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Know the Signs and Symptoms of a Heart Attack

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About Heart Attack

  • A heart attack happens when the blood supply to the heart is cut off. Cells in the heart muscle that do not receive enough oxygen-carrying blood begin to die. The more time that passes without treatment to restore blood flow, the greater the damage to the heart.
  • Every year about 715,000 Americans have a heart attack. Of these, 525,000 are a first heart attack and 190,000 happen in people who have already had a heart attack.1
  • About 15% of people who have a heart attack will die from it.1
  • Almost half of sudden cardiac deaths happen outside a hospital.2
  • Having high blood pressure or high blood cholesterol, smoking, having had a previous heart attack or stroke, or having diabetes can increase your chance of developing heart disease and having a heart attack.
  • It is important to recognize the signs of a heart attack and to act immediately by calling 911. A person's chance of surviving a heart attack increases if emergency treatment is administered as soon as possible.

Symptoms of a Heart Attack

The National Heart Attack Alert Program notes these major signs of a heart attack:

  • Chest pain or discomfort. Most heart attacks involve discomfort in the center or left side of the chest that lasts for more than a few minutes, or that goes away and comes back. The discomfort can feel like uncomfortable pressure, squeezing, fullness, or pain.
  • Discomfort in other areas of the upper body. Can include pain or discomfort in one or both arms, the back, neck, jaw, or stomach.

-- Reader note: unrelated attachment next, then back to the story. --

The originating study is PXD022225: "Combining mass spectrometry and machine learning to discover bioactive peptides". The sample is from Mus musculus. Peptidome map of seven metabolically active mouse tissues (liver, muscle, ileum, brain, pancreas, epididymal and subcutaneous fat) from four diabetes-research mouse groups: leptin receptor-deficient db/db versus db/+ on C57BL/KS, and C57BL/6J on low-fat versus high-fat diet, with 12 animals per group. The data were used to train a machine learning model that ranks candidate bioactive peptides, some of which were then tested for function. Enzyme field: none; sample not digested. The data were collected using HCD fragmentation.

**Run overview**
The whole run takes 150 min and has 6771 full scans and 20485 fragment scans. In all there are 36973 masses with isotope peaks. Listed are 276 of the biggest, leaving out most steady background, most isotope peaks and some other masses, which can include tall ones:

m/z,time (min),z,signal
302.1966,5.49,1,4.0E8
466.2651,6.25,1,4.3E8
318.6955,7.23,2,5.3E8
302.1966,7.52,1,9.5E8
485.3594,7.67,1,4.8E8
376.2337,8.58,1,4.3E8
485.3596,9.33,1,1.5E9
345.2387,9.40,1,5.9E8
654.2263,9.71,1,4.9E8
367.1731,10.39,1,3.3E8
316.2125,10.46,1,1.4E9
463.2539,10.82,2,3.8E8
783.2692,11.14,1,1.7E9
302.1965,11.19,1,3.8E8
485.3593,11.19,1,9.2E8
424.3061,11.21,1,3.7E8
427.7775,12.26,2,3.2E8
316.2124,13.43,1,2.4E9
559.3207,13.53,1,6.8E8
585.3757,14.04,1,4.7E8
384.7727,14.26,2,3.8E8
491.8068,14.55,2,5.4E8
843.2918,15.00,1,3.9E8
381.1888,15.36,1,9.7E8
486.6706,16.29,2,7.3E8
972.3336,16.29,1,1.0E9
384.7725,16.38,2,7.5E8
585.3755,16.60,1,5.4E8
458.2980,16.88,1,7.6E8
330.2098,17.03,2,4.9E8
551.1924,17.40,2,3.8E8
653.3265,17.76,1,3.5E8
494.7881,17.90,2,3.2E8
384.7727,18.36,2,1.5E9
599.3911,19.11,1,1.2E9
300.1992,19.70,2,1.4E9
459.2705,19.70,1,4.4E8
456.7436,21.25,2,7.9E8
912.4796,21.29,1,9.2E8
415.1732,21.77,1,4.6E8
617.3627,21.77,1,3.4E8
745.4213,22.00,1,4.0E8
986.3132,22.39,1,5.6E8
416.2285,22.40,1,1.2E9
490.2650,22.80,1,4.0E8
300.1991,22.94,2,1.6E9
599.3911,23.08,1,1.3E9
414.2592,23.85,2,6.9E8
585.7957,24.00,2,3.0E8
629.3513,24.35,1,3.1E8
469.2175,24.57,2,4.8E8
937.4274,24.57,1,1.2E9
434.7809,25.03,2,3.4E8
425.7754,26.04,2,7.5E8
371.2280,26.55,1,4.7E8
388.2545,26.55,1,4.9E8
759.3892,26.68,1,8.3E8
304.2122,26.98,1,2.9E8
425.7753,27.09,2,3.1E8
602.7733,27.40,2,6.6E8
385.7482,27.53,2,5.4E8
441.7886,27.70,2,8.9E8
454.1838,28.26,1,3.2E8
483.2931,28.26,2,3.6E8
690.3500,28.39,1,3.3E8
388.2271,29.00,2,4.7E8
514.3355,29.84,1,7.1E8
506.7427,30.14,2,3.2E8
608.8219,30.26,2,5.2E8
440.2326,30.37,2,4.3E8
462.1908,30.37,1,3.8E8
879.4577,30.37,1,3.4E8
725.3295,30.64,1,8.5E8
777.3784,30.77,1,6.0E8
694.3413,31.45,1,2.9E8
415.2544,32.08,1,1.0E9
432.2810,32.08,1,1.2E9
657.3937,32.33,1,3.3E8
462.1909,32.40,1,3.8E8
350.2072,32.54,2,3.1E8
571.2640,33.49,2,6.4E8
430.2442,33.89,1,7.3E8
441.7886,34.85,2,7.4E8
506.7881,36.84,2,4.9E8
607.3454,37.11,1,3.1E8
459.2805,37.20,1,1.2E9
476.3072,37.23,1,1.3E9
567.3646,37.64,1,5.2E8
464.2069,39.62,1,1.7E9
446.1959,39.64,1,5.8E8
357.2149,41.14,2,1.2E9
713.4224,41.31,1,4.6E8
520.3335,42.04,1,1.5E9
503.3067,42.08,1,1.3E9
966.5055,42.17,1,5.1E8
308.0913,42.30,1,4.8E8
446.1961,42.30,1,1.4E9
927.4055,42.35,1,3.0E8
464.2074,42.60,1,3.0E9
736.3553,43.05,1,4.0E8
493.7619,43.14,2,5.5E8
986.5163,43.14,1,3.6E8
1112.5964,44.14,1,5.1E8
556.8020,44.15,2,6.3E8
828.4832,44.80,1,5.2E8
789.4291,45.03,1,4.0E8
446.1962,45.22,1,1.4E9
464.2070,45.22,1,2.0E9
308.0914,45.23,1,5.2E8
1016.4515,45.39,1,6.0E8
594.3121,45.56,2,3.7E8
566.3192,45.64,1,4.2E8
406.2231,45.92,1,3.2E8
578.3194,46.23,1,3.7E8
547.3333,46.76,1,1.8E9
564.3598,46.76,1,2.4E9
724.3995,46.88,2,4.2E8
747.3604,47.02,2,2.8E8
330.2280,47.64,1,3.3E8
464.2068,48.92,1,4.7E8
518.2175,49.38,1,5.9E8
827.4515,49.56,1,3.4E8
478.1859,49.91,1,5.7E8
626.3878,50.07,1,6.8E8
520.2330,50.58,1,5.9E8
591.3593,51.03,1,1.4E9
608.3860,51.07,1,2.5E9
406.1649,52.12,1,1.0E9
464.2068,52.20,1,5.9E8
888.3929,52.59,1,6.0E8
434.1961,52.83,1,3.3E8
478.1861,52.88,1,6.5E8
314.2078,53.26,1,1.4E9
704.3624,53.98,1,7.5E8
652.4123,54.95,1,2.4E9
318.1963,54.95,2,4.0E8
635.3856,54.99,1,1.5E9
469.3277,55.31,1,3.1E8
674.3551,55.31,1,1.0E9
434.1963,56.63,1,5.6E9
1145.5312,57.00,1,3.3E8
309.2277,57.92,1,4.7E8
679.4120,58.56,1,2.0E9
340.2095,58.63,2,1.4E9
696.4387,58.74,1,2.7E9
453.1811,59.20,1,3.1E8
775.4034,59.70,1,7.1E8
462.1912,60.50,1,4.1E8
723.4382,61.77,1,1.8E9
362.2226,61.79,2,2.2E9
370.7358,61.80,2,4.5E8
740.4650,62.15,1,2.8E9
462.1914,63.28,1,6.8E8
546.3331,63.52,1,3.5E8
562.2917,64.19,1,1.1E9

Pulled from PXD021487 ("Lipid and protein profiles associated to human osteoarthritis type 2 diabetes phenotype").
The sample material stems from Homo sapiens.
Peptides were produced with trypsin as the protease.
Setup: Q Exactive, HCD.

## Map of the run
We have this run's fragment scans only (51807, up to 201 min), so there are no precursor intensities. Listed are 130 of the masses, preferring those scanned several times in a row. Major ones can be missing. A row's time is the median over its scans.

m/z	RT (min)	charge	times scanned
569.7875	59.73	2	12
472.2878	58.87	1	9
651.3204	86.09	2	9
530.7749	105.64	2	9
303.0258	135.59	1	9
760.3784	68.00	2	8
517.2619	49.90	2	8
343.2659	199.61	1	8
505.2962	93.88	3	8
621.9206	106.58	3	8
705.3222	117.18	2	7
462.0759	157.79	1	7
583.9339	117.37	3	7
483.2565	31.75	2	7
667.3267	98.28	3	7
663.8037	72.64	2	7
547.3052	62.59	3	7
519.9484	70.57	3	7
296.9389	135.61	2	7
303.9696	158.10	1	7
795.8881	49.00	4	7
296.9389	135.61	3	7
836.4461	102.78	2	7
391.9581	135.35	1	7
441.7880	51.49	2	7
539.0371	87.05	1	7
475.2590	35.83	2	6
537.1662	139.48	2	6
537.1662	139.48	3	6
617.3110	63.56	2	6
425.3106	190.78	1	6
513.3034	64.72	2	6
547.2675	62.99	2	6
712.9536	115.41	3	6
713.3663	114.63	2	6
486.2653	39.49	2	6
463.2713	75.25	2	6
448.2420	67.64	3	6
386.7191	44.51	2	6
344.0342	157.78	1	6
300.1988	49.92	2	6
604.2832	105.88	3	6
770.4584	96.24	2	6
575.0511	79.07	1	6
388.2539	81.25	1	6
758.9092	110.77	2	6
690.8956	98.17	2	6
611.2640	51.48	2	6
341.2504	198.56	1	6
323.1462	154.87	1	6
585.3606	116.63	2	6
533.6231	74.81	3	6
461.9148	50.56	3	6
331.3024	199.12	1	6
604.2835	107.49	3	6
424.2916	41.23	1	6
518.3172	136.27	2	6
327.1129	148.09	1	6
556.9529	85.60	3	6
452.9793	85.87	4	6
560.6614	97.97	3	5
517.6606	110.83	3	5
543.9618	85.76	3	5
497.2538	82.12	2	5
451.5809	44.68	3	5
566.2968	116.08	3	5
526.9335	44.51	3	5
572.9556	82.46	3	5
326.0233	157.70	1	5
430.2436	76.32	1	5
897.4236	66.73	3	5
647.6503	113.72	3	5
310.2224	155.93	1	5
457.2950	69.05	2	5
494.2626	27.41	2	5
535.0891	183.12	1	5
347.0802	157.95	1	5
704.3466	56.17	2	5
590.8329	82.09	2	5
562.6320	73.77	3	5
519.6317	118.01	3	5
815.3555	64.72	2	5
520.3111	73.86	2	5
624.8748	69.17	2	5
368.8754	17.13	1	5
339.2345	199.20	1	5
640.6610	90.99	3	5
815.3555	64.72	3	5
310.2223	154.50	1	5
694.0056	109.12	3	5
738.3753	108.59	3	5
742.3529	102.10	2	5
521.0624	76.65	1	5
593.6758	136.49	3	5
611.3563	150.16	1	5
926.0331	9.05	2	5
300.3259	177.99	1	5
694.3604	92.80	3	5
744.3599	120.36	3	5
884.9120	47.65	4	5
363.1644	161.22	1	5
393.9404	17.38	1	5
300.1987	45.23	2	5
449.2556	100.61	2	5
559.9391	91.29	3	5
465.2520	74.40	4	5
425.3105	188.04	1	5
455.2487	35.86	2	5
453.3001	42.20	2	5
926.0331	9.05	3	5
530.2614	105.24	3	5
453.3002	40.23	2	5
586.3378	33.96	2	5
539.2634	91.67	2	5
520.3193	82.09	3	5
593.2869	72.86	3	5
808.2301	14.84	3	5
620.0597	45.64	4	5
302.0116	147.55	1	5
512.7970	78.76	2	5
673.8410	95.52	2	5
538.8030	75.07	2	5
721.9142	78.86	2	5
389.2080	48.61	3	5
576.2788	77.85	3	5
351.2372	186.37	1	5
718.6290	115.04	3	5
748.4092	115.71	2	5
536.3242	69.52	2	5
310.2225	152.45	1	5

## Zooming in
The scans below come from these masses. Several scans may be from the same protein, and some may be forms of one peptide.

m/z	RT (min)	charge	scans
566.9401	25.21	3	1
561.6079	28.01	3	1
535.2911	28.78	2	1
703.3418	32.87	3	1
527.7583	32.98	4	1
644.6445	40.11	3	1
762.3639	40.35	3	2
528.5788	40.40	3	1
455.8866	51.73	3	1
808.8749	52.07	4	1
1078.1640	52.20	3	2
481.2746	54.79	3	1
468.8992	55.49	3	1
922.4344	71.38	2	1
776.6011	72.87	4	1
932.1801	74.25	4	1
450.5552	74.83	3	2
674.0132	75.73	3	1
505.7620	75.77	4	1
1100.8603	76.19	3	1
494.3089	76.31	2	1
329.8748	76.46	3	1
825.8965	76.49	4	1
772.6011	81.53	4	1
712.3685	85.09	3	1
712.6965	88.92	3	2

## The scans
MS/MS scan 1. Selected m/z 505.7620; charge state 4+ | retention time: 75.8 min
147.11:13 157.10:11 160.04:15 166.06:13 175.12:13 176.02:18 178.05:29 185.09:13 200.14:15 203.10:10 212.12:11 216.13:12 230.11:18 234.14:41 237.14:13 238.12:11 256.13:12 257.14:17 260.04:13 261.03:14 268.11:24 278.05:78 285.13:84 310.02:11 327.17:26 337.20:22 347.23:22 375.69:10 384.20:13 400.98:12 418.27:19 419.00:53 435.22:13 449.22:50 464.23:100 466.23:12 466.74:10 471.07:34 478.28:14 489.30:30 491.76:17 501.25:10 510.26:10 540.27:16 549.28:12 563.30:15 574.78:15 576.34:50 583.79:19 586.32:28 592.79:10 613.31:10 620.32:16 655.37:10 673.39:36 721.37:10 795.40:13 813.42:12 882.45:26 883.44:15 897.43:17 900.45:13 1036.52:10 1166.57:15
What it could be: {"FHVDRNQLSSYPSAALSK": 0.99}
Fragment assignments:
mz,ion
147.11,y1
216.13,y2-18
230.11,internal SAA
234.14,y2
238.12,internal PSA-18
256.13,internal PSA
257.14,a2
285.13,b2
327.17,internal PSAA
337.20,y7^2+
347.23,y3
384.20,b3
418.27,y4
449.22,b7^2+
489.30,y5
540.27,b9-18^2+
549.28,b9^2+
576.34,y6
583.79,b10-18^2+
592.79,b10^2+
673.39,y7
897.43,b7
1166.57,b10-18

• Shortness of breath. Often comes along with chest discomfort. But it also can occur before chest discomfort.
  • Other symptoms. May include breaking out in a cold sweat, nausea, or light-headedness.

If you think that you or someone you know is having a heart attack, you should call 911 immediately.


CDC's Public Health Efforts

Million Hearts
Million Hearts™ is a national, public-private initiative of the Department of Health and Human Services to prevent 1 million heart attacks and strokes by 2017. Co-led by CDC and the Centers for Medicare & Medicaid Services, the initiative brings together communities, health care professionals, health systems, nonprofit organizations, federal agencies, and private-sector partners to improve care and empower Americans to make heart-healthy choices.

CDC's Heart Disease and Stroke Prevention Program
Since 1998, CDC has funded state health departments' efforts to reduce the number of people with heart disease and stroke. Health departments in 41 states and the District of Columbia currently receive funding. The program stresses policy and education to promote heart-healthy and stroke-free living and working conditions.

For More Information

For more information on heart disease visit our Web site at http://www.cdc.gov/heartdisease/ and the Web sites of the following CDC partners:


References

  1. Roger VL, Go AS, Lloyd-Jones DM, et al. Heart disease and stroke statistics—2012 update: a report from the American Heart Association. Circulation. 2012;125(1):e2–220.
  2. Zheng ZJ, Croft JB, Giles WH, Ayala CI, Greenlund KJ, Keenan NL, Neff L, Wattigney WA, Mensah GA. State Specific Mortality from Sudden Cardiac Death: United States, 1999. MMWR 2002;51(6):123–126.

 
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